Pete Seeger: Folk Singer, Activist, American Treasure
A first-person appreciation of the folk-music hero, written by a former staffer at Seeger’s Clearwater environmental organization
Pete Seeger died after a long life — long enough to lead the folk music revival and bring tireless and ardent support to the civil rights movement, protests against the Vietnam War, efforts to clean up the Hudson River, and many other important issues and initiatives, both local and national. He was an activist who believed in “the power of song” and deftly understood that it could be employed in the never-ending struggle for social justice and the protection of human rights.
Seeger performed for audiences across the nation from the 1940s until just weeks before his passing in January. Schoolchildren, campers, college students, union workers, concertgoers — his popularity was multigenerational and cross-cultural. He mastered an ability to lead sing-alongs that brought people together for a common purpose and served to show that they were part of something bigger.
Pete was also able to transcend the relative isolation most celebrities experience and require. He was friendly and approachable, albeit hard-of-hearing in later years; easy to say hello to as he strode from stage to stage at Croton Point Park, carrying both his banjo and 12-string guitar, during yet another annual edition of the Great Hudson River Revival, the music festival he started with his wife Toshi. He was maybe even a little on the long-winded side if you caught him at the right moment and hit on the right subject.
As a journalist, I interviewed Pete at length several times. And later, as communications director for Hudson River Sloop Clearwater, I was near his side as he celebrated his 90th birthday with a major fund-raising concert at Madison Square Garden, and when he marked the 40th anniversary of the launch of the Clearwater. It was obvious that he did not like standing in the spotlight, though, and he always endeavored to deflect the attention.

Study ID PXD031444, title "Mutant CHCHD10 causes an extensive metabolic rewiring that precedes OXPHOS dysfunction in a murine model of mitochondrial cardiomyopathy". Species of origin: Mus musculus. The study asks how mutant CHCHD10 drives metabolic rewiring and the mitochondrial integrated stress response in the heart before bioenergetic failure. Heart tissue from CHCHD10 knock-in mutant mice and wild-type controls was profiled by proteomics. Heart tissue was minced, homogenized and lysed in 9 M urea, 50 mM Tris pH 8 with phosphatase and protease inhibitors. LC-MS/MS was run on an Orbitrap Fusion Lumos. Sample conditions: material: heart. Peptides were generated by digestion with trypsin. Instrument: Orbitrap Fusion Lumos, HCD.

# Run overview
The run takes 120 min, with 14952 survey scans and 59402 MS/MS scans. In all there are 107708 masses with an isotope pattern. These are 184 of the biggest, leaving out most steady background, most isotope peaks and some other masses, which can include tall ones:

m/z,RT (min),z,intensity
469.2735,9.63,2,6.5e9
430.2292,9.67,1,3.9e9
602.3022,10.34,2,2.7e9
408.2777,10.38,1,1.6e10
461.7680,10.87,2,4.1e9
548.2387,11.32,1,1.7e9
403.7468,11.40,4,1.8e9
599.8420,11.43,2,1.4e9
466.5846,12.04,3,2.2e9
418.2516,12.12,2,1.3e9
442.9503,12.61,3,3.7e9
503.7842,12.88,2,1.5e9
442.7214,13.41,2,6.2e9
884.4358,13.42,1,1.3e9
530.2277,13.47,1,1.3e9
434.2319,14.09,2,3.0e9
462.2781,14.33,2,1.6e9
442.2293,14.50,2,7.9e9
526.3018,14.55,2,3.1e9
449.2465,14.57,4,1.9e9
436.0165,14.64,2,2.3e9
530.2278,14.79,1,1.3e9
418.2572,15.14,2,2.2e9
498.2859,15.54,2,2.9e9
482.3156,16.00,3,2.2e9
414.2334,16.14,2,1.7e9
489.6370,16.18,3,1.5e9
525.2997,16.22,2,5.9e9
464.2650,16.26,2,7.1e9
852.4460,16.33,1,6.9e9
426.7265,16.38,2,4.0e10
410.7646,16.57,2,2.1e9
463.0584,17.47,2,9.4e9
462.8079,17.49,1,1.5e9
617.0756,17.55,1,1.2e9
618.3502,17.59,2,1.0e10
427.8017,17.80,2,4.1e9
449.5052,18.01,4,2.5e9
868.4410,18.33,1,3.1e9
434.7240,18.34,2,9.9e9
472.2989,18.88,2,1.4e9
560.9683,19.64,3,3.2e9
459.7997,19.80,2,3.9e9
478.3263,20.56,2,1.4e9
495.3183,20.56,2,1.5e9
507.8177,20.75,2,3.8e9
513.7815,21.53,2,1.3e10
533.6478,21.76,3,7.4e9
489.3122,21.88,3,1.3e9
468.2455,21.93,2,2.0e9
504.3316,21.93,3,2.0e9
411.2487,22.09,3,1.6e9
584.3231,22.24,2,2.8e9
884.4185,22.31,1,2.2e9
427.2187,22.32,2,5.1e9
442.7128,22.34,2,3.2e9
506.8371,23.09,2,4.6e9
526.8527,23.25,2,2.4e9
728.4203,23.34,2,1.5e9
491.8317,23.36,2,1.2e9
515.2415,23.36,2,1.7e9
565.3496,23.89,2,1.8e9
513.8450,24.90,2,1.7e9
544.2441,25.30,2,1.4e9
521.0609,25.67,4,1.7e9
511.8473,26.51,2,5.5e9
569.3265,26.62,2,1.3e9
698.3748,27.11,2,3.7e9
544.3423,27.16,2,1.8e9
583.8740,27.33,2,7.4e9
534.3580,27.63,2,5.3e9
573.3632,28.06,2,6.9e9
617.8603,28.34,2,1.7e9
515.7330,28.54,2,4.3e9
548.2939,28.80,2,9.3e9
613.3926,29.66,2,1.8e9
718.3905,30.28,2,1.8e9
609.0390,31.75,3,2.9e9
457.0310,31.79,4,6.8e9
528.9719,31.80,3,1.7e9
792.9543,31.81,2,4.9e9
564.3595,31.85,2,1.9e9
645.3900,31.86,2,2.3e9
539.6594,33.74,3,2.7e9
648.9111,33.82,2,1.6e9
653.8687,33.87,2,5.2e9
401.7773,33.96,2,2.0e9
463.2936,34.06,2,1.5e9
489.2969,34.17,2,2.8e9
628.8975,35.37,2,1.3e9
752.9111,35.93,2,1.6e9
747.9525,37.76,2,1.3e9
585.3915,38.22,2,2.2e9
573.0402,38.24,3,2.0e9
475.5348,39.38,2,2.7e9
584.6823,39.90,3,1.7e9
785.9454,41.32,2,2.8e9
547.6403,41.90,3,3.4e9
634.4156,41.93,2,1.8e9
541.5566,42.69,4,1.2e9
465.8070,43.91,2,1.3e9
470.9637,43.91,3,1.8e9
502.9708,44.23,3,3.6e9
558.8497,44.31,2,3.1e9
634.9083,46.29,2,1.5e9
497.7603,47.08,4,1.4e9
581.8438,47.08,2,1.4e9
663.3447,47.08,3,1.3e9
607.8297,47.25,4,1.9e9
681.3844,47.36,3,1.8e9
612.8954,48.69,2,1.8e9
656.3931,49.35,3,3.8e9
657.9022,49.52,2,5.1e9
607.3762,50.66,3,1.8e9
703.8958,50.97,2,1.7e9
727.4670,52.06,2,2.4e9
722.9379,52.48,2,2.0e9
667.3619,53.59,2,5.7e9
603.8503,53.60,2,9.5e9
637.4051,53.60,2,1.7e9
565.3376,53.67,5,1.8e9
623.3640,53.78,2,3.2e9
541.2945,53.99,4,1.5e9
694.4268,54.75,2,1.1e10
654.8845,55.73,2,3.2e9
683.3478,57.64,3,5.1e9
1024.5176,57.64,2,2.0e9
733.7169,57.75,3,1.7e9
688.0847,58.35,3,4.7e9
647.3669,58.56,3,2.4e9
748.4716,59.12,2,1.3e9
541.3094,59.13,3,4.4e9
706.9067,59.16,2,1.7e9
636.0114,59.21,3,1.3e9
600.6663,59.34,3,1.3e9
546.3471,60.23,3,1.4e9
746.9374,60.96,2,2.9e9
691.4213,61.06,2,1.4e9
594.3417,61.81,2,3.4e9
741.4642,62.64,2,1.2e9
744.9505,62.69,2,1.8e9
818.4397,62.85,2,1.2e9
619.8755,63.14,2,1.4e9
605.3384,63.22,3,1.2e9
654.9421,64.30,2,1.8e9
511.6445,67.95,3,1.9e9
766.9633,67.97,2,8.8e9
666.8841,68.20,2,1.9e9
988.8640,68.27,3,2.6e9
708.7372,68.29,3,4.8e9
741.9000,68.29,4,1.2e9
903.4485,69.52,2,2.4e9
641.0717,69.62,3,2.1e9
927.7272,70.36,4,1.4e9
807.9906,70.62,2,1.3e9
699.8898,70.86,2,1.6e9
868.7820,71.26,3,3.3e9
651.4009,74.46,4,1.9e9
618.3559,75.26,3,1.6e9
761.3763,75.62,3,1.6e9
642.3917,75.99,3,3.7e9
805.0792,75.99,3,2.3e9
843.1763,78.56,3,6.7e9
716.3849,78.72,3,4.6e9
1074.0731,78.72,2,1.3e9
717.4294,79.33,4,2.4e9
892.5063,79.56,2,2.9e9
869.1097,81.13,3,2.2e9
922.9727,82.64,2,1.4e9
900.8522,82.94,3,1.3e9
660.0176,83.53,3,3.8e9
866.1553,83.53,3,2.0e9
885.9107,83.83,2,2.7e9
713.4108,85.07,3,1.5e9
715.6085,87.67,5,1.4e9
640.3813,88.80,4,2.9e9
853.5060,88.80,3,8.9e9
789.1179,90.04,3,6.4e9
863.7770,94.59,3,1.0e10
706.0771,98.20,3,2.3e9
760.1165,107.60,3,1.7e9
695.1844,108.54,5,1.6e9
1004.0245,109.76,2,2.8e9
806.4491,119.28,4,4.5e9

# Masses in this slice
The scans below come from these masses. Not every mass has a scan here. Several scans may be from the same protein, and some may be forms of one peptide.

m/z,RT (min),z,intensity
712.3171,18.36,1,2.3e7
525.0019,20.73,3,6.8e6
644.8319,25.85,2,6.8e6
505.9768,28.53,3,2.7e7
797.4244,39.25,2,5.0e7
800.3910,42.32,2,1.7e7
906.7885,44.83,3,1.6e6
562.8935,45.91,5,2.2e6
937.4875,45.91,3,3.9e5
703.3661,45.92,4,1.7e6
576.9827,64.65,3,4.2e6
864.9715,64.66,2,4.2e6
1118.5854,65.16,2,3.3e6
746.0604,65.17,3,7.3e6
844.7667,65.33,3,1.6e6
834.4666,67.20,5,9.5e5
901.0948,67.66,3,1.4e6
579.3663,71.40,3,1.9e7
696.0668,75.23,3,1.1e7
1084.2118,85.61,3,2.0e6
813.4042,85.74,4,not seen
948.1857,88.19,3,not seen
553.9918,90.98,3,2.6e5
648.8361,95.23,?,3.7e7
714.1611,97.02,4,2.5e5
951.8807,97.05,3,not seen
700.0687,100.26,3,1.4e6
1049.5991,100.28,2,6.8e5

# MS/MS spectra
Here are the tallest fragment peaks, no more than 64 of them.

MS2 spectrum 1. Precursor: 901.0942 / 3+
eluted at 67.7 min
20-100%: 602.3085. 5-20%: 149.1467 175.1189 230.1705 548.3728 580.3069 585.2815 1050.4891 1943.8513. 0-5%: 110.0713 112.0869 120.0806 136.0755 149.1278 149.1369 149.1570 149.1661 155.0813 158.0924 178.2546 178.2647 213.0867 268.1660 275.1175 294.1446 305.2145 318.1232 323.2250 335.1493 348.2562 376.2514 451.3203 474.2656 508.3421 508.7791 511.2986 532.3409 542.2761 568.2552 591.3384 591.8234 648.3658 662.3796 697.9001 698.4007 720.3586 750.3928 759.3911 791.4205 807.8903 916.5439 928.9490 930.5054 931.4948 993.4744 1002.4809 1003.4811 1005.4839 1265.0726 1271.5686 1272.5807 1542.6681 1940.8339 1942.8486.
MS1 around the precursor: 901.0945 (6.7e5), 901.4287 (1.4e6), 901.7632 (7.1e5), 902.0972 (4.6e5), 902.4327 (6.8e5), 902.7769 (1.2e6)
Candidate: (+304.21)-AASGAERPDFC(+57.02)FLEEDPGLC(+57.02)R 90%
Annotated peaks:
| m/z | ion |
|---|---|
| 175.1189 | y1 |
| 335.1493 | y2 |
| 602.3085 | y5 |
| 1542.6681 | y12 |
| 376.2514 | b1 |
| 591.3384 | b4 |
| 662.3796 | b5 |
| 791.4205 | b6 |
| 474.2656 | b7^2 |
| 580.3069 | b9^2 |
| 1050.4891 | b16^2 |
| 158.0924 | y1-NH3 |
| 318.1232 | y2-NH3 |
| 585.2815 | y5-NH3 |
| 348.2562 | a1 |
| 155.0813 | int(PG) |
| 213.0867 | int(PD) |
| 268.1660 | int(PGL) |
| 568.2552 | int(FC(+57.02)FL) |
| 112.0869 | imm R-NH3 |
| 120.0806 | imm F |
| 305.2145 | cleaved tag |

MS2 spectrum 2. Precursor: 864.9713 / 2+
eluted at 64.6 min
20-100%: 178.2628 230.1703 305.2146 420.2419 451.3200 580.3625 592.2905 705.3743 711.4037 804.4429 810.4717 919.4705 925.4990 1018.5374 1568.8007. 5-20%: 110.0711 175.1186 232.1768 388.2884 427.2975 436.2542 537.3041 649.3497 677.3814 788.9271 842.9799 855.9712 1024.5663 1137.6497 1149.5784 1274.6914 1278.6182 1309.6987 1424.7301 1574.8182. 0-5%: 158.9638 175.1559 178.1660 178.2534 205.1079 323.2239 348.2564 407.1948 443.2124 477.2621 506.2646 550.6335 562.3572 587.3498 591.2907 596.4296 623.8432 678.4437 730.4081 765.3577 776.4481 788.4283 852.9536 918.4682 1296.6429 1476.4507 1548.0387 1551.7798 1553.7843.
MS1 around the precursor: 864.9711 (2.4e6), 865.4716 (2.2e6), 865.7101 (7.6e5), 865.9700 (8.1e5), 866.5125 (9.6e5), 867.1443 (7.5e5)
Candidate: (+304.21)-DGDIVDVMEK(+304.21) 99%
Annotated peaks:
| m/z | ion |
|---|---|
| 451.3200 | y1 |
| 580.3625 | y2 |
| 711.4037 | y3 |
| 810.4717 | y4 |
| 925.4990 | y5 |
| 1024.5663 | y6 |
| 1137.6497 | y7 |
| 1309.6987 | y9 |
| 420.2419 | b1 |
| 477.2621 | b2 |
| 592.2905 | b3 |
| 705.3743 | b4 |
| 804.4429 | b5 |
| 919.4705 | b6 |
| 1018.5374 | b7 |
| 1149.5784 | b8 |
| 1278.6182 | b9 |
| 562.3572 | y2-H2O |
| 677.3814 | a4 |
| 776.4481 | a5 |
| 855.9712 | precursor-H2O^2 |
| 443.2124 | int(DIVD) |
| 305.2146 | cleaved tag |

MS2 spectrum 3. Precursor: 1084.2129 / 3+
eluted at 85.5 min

I never considered myself a friend of his, but I think Pete appreciated our conversations. I certainly did! He had a very quick mind, and his deep knowledge of myriad subjects made him seem encyclopedic at times. But his genuine humility and unrelenting optimism impressed me most.
For friends and strangers alike, if you wanted to talk to Pete on the phone, you had to pass muster with Toshi first. She was a tenacious gatekeeper with a long-standing animus for journalists, going back to the Red Scare era when Pete was blacklisted and excoriated in the press. In order to secure an interview for this magazine back in 2001, I mentioned my acquaintance with folk singer/banjo player Rik Palieri, who had worked with Pete and the Sloop Singers in the mid-1970s. It worked! Toshi passed the phone to Pete. A few weeks after my interview, I received a long letter from him detailing an idea for a floating swimming pool in the Hudson off the Beacon shoreline — which finally opened, thanks to Pete and other community supporters, in 2007.
Pete Seeger was never far away from his banjo, and is seen here with it in 1955; below, Seeger performs in California in the 1950s